- A key to understanding the nature of agape is found in John 3:16 which says, ‘God so loved the world that he gave his only son …’
In giving Jesus, God was giving himself! Agape love is a self-giving love and the only qualification to receive it is to need it!
3. Agape is to be the environment of Christian
Agape should be the environment in which Christians live. By that I mean that the foremost characteristic of Christian relationships should be agape. It is this, probably more than anything else, which should distinguish the church from any other organisation.
- This concept is so important that we find it restated at least 17 times in the New Testament!
- Jesus said, ‘This is how everyone will recognise that you are my disciples – when they see the love (agape) you have for each other’ (John 13:35).
- Paul wrote: ‘Through agape become slaves to one another’ (Galatians 5:13).
- He also charged: ‘Abound in agape for one another’ (1 Thessalonians 3:12).
- Peter said: ‘Maintain constant agape for one another’ (1 Peter 4:8).
- John wrote: ‘If we agapao (verb form of agape) one another, God lives in us’ (1 John 4:12).
One of the early leaders in the early church, Tertullian, who lived around 160 – 230 AD, commented that he had heard pagans make this observation as they looked on the quality of the life and relationships among the Christians – ‘See how these Christians love one another.’
The most effective means of drawing people to Jesus is to live a life that is agape – filled.
4. Agape is to be the undeviating position of Christians towards non-Christians
Jesus came on a mission – to seek and to save the lost (Luke 19:10) – and the underlying principle behind that mission was his agape. In his relationships with those particularly who were generally considered excluded from ‘respectable’ society, Jesus demonstrated the inclusiveness of his love, and his reaching out to Zacchaeus is an example of agape in practice (Luke 19:1-10).
In fact, because he continually demonstrated a life of agape, Jesus was condemned by the religious people of his day who sneeringly described him as ‘a glutton and a drunkard, a friend of tax collectors and sinners!’ But his agape was not only for those considered by society as ‘rejects.’
Nicodemus, a member of the Jewish Sanhedrin, certainly did not fit that category, yet it was to him that Jesus spelt it out so clearly the universality of God’s agape (John 3:16). Jesus demonstrated the depth of his compassion for all people and provided the model of a life of agape for all Christians to follow. Paul proclaims, ‘God’s mercy is so abundant, and his love for us is so great’ (Eph. 2:4 GNB).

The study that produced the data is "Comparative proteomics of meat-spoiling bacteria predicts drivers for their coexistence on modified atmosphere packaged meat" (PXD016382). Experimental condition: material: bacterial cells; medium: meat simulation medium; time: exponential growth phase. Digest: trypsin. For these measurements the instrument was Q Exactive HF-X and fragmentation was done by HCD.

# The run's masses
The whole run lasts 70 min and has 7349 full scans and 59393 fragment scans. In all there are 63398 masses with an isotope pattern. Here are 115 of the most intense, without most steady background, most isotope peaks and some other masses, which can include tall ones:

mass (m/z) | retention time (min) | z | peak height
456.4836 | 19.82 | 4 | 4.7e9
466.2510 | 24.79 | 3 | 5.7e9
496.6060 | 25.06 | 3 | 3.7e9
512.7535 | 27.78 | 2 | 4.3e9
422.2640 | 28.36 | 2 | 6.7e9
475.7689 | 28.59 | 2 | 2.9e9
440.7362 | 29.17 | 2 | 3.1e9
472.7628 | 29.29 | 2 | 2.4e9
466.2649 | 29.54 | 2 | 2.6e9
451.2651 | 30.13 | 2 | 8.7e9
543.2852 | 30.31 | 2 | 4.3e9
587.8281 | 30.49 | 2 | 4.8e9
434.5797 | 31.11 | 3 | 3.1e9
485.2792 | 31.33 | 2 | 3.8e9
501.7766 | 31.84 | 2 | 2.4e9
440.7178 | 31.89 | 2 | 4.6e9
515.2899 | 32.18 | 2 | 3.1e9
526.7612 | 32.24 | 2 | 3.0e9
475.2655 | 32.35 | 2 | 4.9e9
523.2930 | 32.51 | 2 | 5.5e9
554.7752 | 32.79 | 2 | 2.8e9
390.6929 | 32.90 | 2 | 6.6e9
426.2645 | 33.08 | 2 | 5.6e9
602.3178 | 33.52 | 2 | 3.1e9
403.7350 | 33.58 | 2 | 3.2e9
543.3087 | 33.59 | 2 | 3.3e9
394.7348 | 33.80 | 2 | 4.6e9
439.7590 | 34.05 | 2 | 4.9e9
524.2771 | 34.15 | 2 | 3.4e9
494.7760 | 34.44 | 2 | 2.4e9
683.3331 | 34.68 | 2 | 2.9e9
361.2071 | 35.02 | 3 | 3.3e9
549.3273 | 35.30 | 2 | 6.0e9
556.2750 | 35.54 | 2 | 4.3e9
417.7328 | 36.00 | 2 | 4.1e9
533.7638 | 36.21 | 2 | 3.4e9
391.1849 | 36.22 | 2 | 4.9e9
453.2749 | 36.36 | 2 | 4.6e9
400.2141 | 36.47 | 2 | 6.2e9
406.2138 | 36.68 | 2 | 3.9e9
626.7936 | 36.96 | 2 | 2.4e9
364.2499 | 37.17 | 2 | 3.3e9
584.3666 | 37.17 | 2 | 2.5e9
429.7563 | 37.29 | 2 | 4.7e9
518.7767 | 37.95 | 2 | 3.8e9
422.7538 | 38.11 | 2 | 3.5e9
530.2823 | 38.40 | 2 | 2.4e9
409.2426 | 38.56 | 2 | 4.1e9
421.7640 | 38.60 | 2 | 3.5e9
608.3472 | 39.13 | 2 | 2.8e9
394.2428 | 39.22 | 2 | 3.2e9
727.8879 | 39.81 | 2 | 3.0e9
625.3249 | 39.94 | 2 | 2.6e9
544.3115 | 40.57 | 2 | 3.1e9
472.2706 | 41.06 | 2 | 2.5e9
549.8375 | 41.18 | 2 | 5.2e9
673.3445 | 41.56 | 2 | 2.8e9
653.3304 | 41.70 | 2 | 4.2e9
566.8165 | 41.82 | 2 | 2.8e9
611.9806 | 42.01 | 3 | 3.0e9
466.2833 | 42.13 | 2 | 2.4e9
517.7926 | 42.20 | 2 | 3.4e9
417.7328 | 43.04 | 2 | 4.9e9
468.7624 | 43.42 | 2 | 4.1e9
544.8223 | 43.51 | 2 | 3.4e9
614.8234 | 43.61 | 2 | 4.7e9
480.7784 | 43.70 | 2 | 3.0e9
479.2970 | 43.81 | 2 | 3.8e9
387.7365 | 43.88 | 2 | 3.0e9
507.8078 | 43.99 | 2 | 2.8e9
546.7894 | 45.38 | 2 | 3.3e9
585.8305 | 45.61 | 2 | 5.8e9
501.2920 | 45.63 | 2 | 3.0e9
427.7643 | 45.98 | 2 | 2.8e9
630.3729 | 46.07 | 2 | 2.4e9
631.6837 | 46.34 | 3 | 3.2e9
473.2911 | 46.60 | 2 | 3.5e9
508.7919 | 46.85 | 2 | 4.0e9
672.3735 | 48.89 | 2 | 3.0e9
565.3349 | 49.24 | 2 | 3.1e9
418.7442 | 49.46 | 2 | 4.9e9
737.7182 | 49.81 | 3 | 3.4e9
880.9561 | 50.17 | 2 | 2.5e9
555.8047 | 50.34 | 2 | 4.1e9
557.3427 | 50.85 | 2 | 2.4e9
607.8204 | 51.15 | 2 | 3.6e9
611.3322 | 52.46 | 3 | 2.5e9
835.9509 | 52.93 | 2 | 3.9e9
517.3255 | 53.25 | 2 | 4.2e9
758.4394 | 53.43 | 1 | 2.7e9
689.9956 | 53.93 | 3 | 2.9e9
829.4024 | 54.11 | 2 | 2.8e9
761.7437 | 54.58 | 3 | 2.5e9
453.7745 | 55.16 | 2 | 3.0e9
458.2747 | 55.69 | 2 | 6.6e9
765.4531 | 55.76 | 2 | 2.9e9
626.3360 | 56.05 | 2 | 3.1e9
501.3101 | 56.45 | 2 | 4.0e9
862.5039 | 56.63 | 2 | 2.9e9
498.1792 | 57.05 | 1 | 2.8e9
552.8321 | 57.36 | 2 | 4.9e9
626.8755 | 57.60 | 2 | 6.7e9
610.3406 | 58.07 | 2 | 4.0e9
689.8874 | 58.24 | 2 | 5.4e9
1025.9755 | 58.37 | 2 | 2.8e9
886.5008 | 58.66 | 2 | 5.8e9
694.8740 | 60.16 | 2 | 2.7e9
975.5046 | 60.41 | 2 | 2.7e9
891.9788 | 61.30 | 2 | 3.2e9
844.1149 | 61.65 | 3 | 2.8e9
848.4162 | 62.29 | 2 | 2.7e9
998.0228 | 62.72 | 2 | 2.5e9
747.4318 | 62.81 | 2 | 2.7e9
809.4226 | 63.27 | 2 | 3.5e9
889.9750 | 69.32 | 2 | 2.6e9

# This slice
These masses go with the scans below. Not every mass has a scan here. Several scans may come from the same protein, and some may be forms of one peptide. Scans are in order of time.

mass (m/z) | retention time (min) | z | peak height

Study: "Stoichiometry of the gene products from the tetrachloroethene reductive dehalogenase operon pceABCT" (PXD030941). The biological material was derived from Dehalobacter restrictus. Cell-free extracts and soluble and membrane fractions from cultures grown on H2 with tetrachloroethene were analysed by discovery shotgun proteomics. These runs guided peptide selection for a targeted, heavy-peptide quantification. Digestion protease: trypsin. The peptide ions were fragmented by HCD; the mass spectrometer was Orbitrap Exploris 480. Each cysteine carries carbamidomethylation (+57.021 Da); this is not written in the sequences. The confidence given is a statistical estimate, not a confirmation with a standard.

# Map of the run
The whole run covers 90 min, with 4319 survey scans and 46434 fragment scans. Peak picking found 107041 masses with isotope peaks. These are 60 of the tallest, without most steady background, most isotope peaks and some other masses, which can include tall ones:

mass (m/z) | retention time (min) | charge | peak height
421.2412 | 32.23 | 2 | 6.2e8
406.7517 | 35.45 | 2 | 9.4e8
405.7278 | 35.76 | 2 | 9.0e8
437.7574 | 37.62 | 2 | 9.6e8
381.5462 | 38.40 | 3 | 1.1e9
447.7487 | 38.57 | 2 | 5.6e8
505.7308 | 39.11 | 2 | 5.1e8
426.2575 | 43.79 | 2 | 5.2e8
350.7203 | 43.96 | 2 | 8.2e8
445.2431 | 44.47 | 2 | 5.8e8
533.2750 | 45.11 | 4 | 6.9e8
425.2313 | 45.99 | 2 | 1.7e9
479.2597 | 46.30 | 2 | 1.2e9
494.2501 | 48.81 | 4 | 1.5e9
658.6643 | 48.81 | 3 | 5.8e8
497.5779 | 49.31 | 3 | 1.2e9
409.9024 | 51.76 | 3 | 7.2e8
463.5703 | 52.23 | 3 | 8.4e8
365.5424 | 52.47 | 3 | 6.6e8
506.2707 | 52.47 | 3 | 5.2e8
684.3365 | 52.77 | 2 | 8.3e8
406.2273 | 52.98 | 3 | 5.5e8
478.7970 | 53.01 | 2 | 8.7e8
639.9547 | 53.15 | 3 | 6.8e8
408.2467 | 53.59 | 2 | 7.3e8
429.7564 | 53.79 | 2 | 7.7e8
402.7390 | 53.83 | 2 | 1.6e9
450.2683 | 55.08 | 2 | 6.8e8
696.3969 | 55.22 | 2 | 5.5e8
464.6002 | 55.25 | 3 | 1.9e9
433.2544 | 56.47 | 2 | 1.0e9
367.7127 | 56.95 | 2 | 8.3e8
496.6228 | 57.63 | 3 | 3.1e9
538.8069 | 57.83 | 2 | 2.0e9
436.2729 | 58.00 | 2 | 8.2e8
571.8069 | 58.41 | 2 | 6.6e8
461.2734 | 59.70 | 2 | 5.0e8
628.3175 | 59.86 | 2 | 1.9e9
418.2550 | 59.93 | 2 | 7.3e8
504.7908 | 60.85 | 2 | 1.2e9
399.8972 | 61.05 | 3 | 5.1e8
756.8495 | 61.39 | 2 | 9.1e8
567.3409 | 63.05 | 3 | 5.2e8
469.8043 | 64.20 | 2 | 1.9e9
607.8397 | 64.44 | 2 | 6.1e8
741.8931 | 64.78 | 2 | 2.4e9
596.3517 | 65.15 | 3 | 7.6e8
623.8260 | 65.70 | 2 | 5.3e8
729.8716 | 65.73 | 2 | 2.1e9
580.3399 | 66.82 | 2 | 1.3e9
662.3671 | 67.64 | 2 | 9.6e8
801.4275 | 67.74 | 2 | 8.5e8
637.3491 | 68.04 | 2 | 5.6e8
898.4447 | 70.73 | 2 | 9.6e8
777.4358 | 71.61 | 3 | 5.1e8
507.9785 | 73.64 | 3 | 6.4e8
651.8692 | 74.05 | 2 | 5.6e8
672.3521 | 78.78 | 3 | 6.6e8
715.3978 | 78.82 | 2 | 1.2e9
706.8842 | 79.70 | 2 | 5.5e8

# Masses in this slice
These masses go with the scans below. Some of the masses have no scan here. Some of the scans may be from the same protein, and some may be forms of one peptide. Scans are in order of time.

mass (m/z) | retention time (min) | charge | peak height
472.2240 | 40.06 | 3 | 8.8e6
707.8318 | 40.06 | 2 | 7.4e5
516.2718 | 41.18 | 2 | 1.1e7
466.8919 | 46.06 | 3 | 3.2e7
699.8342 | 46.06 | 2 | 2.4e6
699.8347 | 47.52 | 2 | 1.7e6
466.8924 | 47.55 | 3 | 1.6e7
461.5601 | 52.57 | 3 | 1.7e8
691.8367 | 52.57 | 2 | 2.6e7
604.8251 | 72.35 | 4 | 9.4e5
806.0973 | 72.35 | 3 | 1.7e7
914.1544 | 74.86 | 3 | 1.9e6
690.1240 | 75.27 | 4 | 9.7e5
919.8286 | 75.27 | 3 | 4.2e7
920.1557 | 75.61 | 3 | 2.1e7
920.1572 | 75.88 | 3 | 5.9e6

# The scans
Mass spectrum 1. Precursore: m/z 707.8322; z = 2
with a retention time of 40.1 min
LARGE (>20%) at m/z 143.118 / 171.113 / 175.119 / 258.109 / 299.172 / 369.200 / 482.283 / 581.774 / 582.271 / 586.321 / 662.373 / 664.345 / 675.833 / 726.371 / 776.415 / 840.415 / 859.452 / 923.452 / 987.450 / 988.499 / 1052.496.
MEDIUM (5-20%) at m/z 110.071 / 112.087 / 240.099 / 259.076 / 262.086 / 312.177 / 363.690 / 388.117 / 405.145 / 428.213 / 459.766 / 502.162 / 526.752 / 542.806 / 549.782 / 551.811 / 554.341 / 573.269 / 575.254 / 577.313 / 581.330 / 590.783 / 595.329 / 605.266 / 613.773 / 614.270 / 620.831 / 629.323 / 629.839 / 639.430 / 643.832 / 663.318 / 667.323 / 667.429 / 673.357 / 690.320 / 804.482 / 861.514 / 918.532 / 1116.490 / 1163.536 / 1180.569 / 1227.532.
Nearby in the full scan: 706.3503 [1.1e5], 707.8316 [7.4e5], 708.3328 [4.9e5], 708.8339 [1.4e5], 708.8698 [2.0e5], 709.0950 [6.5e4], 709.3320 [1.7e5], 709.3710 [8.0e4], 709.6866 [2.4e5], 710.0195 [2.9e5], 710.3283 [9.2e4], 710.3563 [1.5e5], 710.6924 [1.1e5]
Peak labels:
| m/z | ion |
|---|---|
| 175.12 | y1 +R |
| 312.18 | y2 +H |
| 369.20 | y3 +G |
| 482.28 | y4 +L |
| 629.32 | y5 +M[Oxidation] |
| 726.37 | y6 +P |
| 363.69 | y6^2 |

Loving those who need to discover God’s love should be an on-going life-principle for every follower of Jesus Christ.
5. Agape is not a feeling but an attitude and an act of the will.
Many Christians mistakenly think that Christian love is something that is ‘felt’ rather than a ‘chosen.’ Agape does not need a response to sustain it because it is based on a decision which is, ‘I will continue to do all that I can for you regardless of whether you like me or hate me.’
Let me give you an illustration. Some years ago we were living in a small town in the United States, in Pennsylvania. There was only one Negro family in that town and as they lived across the street from us, we got to know them fairly well, particularly the wife, Modestine. They were Christians who really loved the Lord.
One day one of Modestine’s neighbours, who had to be out of town for the day, asked her to take care of her elderly mother. Modestine agreed to do so. Her neighbour, however, then gave her this warning – her mother did not like Negroes! When Modestine went to visit the elderly lady during the day, bringing her cups of coffee and lunch and dinner, each time she was verbally abused.
In the end Modestine said to her, ‘I don’t care what you say to me or do to me, you can’t stop me loving you!’ That is agape!
6. Agape is not humanly possible!
Despite the grandeur and beauty of 1 Corinthians 13, the truth is that it is humanly impossible to live in this way! Yet here is the irony – Jesus commands us so to do! ‘This is my commandment, that you love one another as I loved you’ (John 15:12). But he also tells us that agape is expressed in our obedience to him, ‘If you love me, you will do as I command’ (John 14:15).
Is God then being unreasonable in commanding us to do something which he knows we cannot do? By no means! Agape is divine love – its source is God. And even though it is a human impossibility to live a life of agape, that life becomes possible in and through us when we truly allow God to live in us, and when we choose to live out in our lives what he has placed into them.
7. Agape is not impermanent!
Previously we saw that the other three kinds of love – philios, storge and eros – all had the flaw of lacking permanency. But agape has permanency as one of its main characteristics.
Paul wrote in Romans 8:35 that nothing can separate us from the love of Christ. This divine love, this agape, is wonderful beyond comprehension, extravagant beyond compare, unique, distinctive, abundant, undeserved, free to receive yet often costly to give, powerful, unchangeable, life-transforming, tough, and permanent.
In 1 Corinthians 13:13 Paul refers to three abiding realities, faith, hope and agape, and then declares that the greatest of these is agape!
Dr Jim McClure, author of several books and Bible study series, welcomes questions from Christians seeking enlightenment on biblical perspectives.
His new book, Looking for Answers in a Confusing World, has just been released and is available in electronic version in EPUB, Kindle and PDF formats with hyperlinks and offered free. Link for orders and questions: firstname.lastname@example.org